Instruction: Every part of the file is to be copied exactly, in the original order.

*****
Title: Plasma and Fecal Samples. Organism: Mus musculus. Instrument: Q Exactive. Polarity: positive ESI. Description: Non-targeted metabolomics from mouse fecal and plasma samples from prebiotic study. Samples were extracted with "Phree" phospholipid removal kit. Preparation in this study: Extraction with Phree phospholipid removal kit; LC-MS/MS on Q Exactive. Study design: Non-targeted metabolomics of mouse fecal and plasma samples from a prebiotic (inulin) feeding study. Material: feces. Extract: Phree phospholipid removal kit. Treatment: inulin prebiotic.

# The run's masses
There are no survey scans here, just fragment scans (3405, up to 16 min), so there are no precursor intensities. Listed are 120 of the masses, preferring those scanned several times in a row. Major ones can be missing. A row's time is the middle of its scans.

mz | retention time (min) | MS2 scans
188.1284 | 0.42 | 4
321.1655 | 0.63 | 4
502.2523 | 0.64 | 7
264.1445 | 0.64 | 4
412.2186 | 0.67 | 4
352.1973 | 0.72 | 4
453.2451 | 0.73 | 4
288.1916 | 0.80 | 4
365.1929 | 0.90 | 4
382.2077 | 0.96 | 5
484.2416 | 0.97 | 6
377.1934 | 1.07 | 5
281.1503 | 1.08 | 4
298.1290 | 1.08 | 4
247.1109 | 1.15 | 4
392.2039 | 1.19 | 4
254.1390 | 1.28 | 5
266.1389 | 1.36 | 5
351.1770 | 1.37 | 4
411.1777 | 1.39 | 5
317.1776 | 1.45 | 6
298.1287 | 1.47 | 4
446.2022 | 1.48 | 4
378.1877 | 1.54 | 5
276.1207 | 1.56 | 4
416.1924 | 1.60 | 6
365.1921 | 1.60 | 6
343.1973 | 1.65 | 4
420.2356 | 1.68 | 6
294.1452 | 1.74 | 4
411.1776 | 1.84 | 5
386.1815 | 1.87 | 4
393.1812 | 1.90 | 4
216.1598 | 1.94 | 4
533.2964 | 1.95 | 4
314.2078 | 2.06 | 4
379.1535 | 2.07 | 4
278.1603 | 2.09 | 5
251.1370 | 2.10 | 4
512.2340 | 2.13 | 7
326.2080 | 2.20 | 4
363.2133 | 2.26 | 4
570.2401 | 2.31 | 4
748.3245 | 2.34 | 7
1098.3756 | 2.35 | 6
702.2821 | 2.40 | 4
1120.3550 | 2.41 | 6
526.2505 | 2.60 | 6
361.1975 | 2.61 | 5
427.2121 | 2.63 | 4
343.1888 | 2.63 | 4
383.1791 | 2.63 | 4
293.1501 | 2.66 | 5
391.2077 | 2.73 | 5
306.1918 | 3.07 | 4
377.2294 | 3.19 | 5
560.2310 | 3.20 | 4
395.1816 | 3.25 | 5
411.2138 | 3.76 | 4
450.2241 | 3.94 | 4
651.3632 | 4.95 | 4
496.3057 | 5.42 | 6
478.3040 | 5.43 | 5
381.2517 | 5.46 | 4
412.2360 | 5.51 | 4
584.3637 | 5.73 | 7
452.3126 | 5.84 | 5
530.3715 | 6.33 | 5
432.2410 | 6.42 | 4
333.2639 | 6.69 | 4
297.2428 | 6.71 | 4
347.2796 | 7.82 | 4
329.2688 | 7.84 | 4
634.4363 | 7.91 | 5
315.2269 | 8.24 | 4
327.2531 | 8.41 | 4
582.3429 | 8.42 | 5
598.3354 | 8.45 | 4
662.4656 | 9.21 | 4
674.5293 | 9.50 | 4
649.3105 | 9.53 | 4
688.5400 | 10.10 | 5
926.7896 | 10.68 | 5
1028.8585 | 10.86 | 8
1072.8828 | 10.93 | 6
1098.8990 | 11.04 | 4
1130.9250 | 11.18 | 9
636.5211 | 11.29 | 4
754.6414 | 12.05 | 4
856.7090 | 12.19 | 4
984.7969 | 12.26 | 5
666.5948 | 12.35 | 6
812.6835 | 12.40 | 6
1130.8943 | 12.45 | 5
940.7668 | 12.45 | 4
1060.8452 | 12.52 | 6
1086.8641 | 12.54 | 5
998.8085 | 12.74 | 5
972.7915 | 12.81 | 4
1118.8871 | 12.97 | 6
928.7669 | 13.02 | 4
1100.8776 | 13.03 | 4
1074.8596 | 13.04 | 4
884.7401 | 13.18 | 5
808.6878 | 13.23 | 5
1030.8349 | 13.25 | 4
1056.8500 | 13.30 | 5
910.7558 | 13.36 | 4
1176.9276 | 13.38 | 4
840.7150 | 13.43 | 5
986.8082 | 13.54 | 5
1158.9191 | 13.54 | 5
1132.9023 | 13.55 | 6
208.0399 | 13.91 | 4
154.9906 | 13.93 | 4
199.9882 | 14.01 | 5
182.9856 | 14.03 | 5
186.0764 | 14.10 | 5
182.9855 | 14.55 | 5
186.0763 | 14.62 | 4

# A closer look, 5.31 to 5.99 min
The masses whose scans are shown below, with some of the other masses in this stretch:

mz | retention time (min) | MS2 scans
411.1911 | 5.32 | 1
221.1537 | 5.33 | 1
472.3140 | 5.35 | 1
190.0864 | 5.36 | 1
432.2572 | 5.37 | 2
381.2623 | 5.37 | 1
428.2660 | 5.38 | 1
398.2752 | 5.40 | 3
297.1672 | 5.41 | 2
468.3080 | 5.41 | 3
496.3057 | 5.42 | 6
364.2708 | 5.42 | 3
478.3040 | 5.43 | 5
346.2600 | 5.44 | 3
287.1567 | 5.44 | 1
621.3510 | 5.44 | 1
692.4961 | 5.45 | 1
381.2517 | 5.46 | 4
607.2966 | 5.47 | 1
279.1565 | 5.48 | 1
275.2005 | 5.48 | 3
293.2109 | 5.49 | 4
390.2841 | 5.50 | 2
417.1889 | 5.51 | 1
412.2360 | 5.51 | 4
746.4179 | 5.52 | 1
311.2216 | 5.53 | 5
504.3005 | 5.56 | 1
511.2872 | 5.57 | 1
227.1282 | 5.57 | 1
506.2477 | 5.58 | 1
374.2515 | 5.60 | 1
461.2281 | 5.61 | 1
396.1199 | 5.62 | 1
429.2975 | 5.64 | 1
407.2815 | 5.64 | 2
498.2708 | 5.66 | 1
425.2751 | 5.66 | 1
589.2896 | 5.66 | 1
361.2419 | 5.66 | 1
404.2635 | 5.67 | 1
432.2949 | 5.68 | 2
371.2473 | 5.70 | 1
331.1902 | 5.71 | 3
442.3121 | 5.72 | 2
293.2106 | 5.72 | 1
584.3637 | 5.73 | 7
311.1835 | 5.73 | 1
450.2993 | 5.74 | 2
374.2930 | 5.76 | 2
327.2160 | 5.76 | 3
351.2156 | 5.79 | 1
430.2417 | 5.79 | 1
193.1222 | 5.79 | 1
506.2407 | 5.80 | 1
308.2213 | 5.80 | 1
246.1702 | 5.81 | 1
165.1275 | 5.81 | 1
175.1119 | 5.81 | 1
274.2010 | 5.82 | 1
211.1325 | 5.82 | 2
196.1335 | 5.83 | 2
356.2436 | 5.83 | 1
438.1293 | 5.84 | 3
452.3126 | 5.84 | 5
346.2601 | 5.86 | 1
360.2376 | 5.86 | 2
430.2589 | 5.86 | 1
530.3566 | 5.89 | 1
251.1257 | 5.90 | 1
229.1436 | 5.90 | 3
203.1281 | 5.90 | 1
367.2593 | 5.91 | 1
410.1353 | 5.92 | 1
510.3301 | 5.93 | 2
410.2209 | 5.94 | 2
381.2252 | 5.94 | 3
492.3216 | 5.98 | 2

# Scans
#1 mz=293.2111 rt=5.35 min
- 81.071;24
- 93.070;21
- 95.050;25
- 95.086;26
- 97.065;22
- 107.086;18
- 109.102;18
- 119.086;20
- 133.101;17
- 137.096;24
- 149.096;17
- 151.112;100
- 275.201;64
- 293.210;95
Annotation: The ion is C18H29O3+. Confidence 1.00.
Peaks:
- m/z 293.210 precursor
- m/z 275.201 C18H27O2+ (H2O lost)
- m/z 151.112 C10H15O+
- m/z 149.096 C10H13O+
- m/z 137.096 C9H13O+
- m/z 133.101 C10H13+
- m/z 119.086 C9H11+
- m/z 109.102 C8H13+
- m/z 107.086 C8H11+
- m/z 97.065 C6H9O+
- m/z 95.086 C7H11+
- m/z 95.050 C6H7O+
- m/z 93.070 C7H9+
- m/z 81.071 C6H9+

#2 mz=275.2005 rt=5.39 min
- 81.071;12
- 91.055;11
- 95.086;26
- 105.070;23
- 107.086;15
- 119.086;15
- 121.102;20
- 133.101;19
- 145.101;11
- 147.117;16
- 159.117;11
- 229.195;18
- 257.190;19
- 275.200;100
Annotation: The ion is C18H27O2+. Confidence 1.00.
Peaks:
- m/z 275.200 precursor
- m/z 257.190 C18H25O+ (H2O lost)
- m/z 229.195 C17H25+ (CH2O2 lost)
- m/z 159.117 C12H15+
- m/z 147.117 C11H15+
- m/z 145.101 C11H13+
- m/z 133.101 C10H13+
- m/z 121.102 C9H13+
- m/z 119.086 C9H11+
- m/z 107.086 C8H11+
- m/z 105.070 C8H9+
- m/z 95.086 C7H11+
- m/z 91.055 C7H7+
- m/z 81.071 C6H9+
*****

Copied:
Title: Plasma and Fecal Samples. Organism: Mus musculus. Instrument: Q Exactive. Polarity: positive ESI. Description: Non-targeted metabolomics from mouse fecal and plasma samples from prebiotic study. Samples were extracted with "Phree" phospholipid removal kit. Preparation in this study: Extraction with Phree phospholipid removal kit; LC-MS/MS on Q Exactive. Study design: Non-targeted metabolomics of mouse fecal and plasma samples from a prebiotic (inulin) feeding study. Material: feces. Extract: Phree phospholipid removal kit. Treatment: inulin prebiotic.

# The run's masses
There are no survey scans here, just fragment scans (3405, up to 16 min), so there are no precursor intensities. Listed are 120 of the masses, preferring those scanned several times in a row. Major ones can be missing. A row's time is the middle of its scans.

mz | retention time (min) | MS2 scans
188.1284 | 0.42 | 4
321.1655 | 0.63 | 4
502.2523 | 0.64 | 7
264.1445 | 0.64 | 4
412.2186 | 0.67 | 4
352.1973 | 0.72 | 4
453.2451 | 0.73 | 4
288.1916 | 0.80 | 4
365.1929 | 0.90 | 4
382.2077 | 0.96 | 5
484.2416 | 0.97 | 6
377.1934 | 1.07 | 5
281.1503 | 1.08 | 4
298.1290 | 1.08 | 4
247.1109 | 1.15 | 4
392.2039 | 1.19 | 4
254.1390 | 1.28 | 5
266.1389 | 1.36 | 5
351.1770 | 1.37 | 4
411.1777 | 1.39 | 5
317.1776 | 1.45 | 6
298.1287 | 1.47 | 4
446.2022 | 1.48 | 4
378.1877 | 1.54 | 5
276.1207 | 1.56 | 4
416.1924 | 1.60 | 6
365.1921 | 1.60 | 6
343.1973 | 1.65 | 4
420.2356 | 1.68 | 6
294.1452 | 1.74 | 4
411.1776 | 1.84 | 5
386.1815 | 1.87 | 4
393.1812 | 1.90 | 4
216.1598 | 1.94 | 4
533.2964 | 1.95 | 4
314.2078 | 2.06 | 4
379.1535 | 2.07 | 4
278.1603 | 2.09 | 5
251.1370 | 2.10 | 4
512.2340 | 2.13 | 7
326.2080 | 2.20 | 4
363.2133 | 2.26 | 4
570.2401 | 2.31 | 4
748.3245 | 2.34 | 7
1098.3756 | 2.35 | 6
702.2821 | 2.40 | 4
1120.3550 | 2.41 | 6
526.2505 | 2.60 | 6
361.1975 | 2.61 | 5
427.2121 | 2.63 | 4
343.1888 | 2.63 | 4
383.1791 | 2.63 | 4
293.1501 | 2.66 | 5
391.2077 | 2.73 | 5
306.1918 | 3.07 | 4
377.2294 | 3.19 | 5
560.2310 | 3.20 | 4
395.1816 | 3.25 | 5
411.2138 | 3.76 | 4
450.2241 | 3.94 | 4
651.3632 | 4.95 | 4
496.3057 | 5.42 | 6
478.3040 | 5.43 | 5
381.2517 | 5.46 | 4
412.2360 | 5.51 | 4
584.3637 | 5.73 | 7
452.3126 | 5.84 | 5
530.3715 | 6.33 | 5
432.2410 | 6.42 | 4
333.2639 | 6.69 | 4
297.2428 | 6.71 | 4
347.2796 | 7.82 | 4
329.2688 | 7.84 | 4
634.4363 | 7.91 | 5
315.2269 | 8.24 | 4
327.2531 | 8.41 | 4
582.3429 | 8.42 | 5
598.3354 | 8.45 | 4
662.4656 | 9.21 | 4
674.5293 | 9.50 | 4
649.3105 | 9.53 | 4
688.5400 | 10.10 | 5
926.7896 | 10.68 | 5
1028.8585 | 10.86 | 8
1072.8828 | 10.93 | 6
1098.8990 | 11.04 | 4
1130.9250 | 11.18 | 9
636.5211 | 11.29 | 4
754.6414 | 12.05 | 4
856.7090 | 12.19 | 4
984.7969 | 12.26 | 5
666.5948 | 12.35 | 6
812.6835 | 12.40 | 6
1130.8943 | 12.45 | 5
940.7668 | 12.45 | 4
1060.8452 | 12.52 | 6
1086.8641 | 12.54 | 5
998.8085 | 12.74 | 5
972.7915 | 12.81 | 4
1118.8871 | 12.97 | 6
928.7669 | 13.02 | 4
1100.8776 | 13.03 | 4
1074.8596 | 13.04 | 4
884.7401 | 13.18 | 5
808.6878 | 13.23 | 5
1030.8349 | 13.25 | 4
1056.8500 | 13.30 | 5
910.7558 | 13.36 | 4
1176.9276 | 13.38 | 4
840.7150 | 13.43 | 5
986.8082 | 13.54 | 5
1158.9191 | 13.54 | 5
1132.9023 | 13.55 | 6
208.0399 | 13.91 | 4
154.9906 | 13.93 | 4
199.9882 | 14.01 | 5
182.9856 | 14.03 | 5
186.0764 | 14.10 | 5
182.9855 | 14.55 | 5
186.0763 | 14.62 | 4

# A closer look, 5.31 to 5.99 min
The masses whose scans are shown below, with some of the other masses in this stretch:

mz | retention time (min) | MS2 scans
411.1911 | 5.32 | 1
221.1537 | 5.33 | 1
472.3140 | 5.35 | 1
190.0864 | 5.36 | 1
432.2572 | 5.37 | 2
381.2623 | 5.37 | 1
428.2660 | 5.38 | 1
398.2752 | 5.40 | 3
297.1672 | 5.41 | 2
468.3080 | 5.41 | 3
496.3057 | 5.42 | 6
364.2708 | 5.42 | 3
478.3040 | 5.43 | 5
346.2600 | 5.44 | 3
287.1567 | 5.44 | 1
621.3510 | 5.44 | 1
692.4961 | 5.45 | 1
381.2517 | 5.46 | 4
607.2966 | 5.47 | 1
279.1565 | 5.48 | 1
275.2005 | 5.48 | 3
293.2109 | 5.49 | 4
390.2841 | 5.50 | 2
417.1889 | 5.51 | 1
412.2360 | 5.51 | 4
746.4179 | 5.52 | 1
311.2216 | 5.53 | 5
504.3005 | 5.56 | 1
511.2872 | 5.57 | 1
227.1282 | 5.57 | 1
506.2477 | 5.58 | 1
374.2515 | 5.60 | 1
461.2281 | 5.61 | 1
396.1199 | 5.62 | 1
429.2975 | 5.64 | 1
407.2815 | 5.64 | 2
498.2708 | 5.66 | 1
425.2751 | 5.66 | 1
589.2896 | 5.66 | 1
361.2419 | 5.66 | 1
404.2635 | 5.67 | 1
432.2949 | 5.68 | 2
371.2473 | 5.70 | 1
331.1902 | 5.71 | 3
442.3121 | 5.72 | 2
293.2106 | 5.72 | 1
584.3637 | 5.73 | 7
311.1835 | 5.73 | 1
450.2993 | 5.74 | 2
374.2930 | 5.76 | 2
327.2160 | 5.76 | 3
351.2156 | 5.79 | 1
430.2417 | 5.79 | 1
193.1222 | 5.79 | 1
506.2407 | 5.80 | 1
308.2213 | 5.80 | 1
246.1702 | 5.81 | 1
165.1275 | 5.81 | 1
175.1119 | 5.81 | 1
274.2010 | 5.82 | 1
211.1325 | 5.82 | 2
196.1335 | 5.83 | 2
356.2436 | 5.83 | 1
438.1293 | 5.84 | 3
452.3126 | 5.84 | 5
346.2601 | 5.86 | 1
360.2376 | 5.86 | 2
430.2589 | 5.86 | 1
530.3566 | 5.89 | 1
251.1257 | 5.90 | 1
229.1436 | 5.90 | 3
203.1281 | 5.90 | 1
367.2593 | 5.91 | 1
410.1353 | 5.92 | 1
510.3301 | 5.93 | 2
410.2209 | 5.94 | 2
381.2252 | 5.94 | 3
492.3216 | 5.98 | 2

# Scans
#1 mz=293.2111 rt=5.35 min
- 81.071;24
- 93.070;21
- 95.050;25
- 95.086;26
- 97.065;22
- 107.086;18
- 109.102;18
- 119.086;20
- 133.101;17
- 137.096;24
- 149.096;17
- 151.112;100
- 275.201;64
- 293.210;95
Annotation: The ion is C18H29O3+. Confidence 1.00.
Peaks:
- m/z 293.210 precursor
- m/z 275.201 C18H27O2+ (H2O lost)
- m/z 151.112 C10H15O+
- m/z 149.096 C10H13O+
- m/z 137.096 C9H13O+
- m/z 133.101 C10H13+
- m/z 119.086 C9H11+
- m/z 109.102 C8H13+
- m/z 107.086 C8H11+
- m/z 97.065 C6H9O+
- m/z 95.086 C7H11+
- m/z 95.050 C6H7O+
- m/z 93.070 C7H9+
- m/z 81.071 C6H9+

#2 mz=275.2005 rt=5.39 min
- 81.071;12
- 91.055;11
- 95.086;26
- 105.070;23
- 107.086;15
- 119.086;15
- 121.102;20
- 133.101;19
- 145.101;11
- 147.117;16
- 159.117;11
- 229.195;18
- 257.190;19
- 275.200;100
Annotation: The ion is C18H27O2+. Confidence 1.00.
Peaks:
- m/z 275.200 precursor
- m/z 257.190 C18H25O+ (H2O lost)
- m/z 229.195 C17H25+ (CH2O2 lost)
- m/z 159.117 C12H15+
- m/z 147.117 C11H15+
- m/z 145.101 C11H13+
- m/z 133.101 C10H13+
- m/z 121.102 C9H13+
- m/z 119.086 C9H11+
- m/z 107.086 C8H11+
- m/z 105.070 C8H9+
- m/z 95.086 C7H11+
- m/z 91.055 C7H7+
- m/z 81.071 C6H9+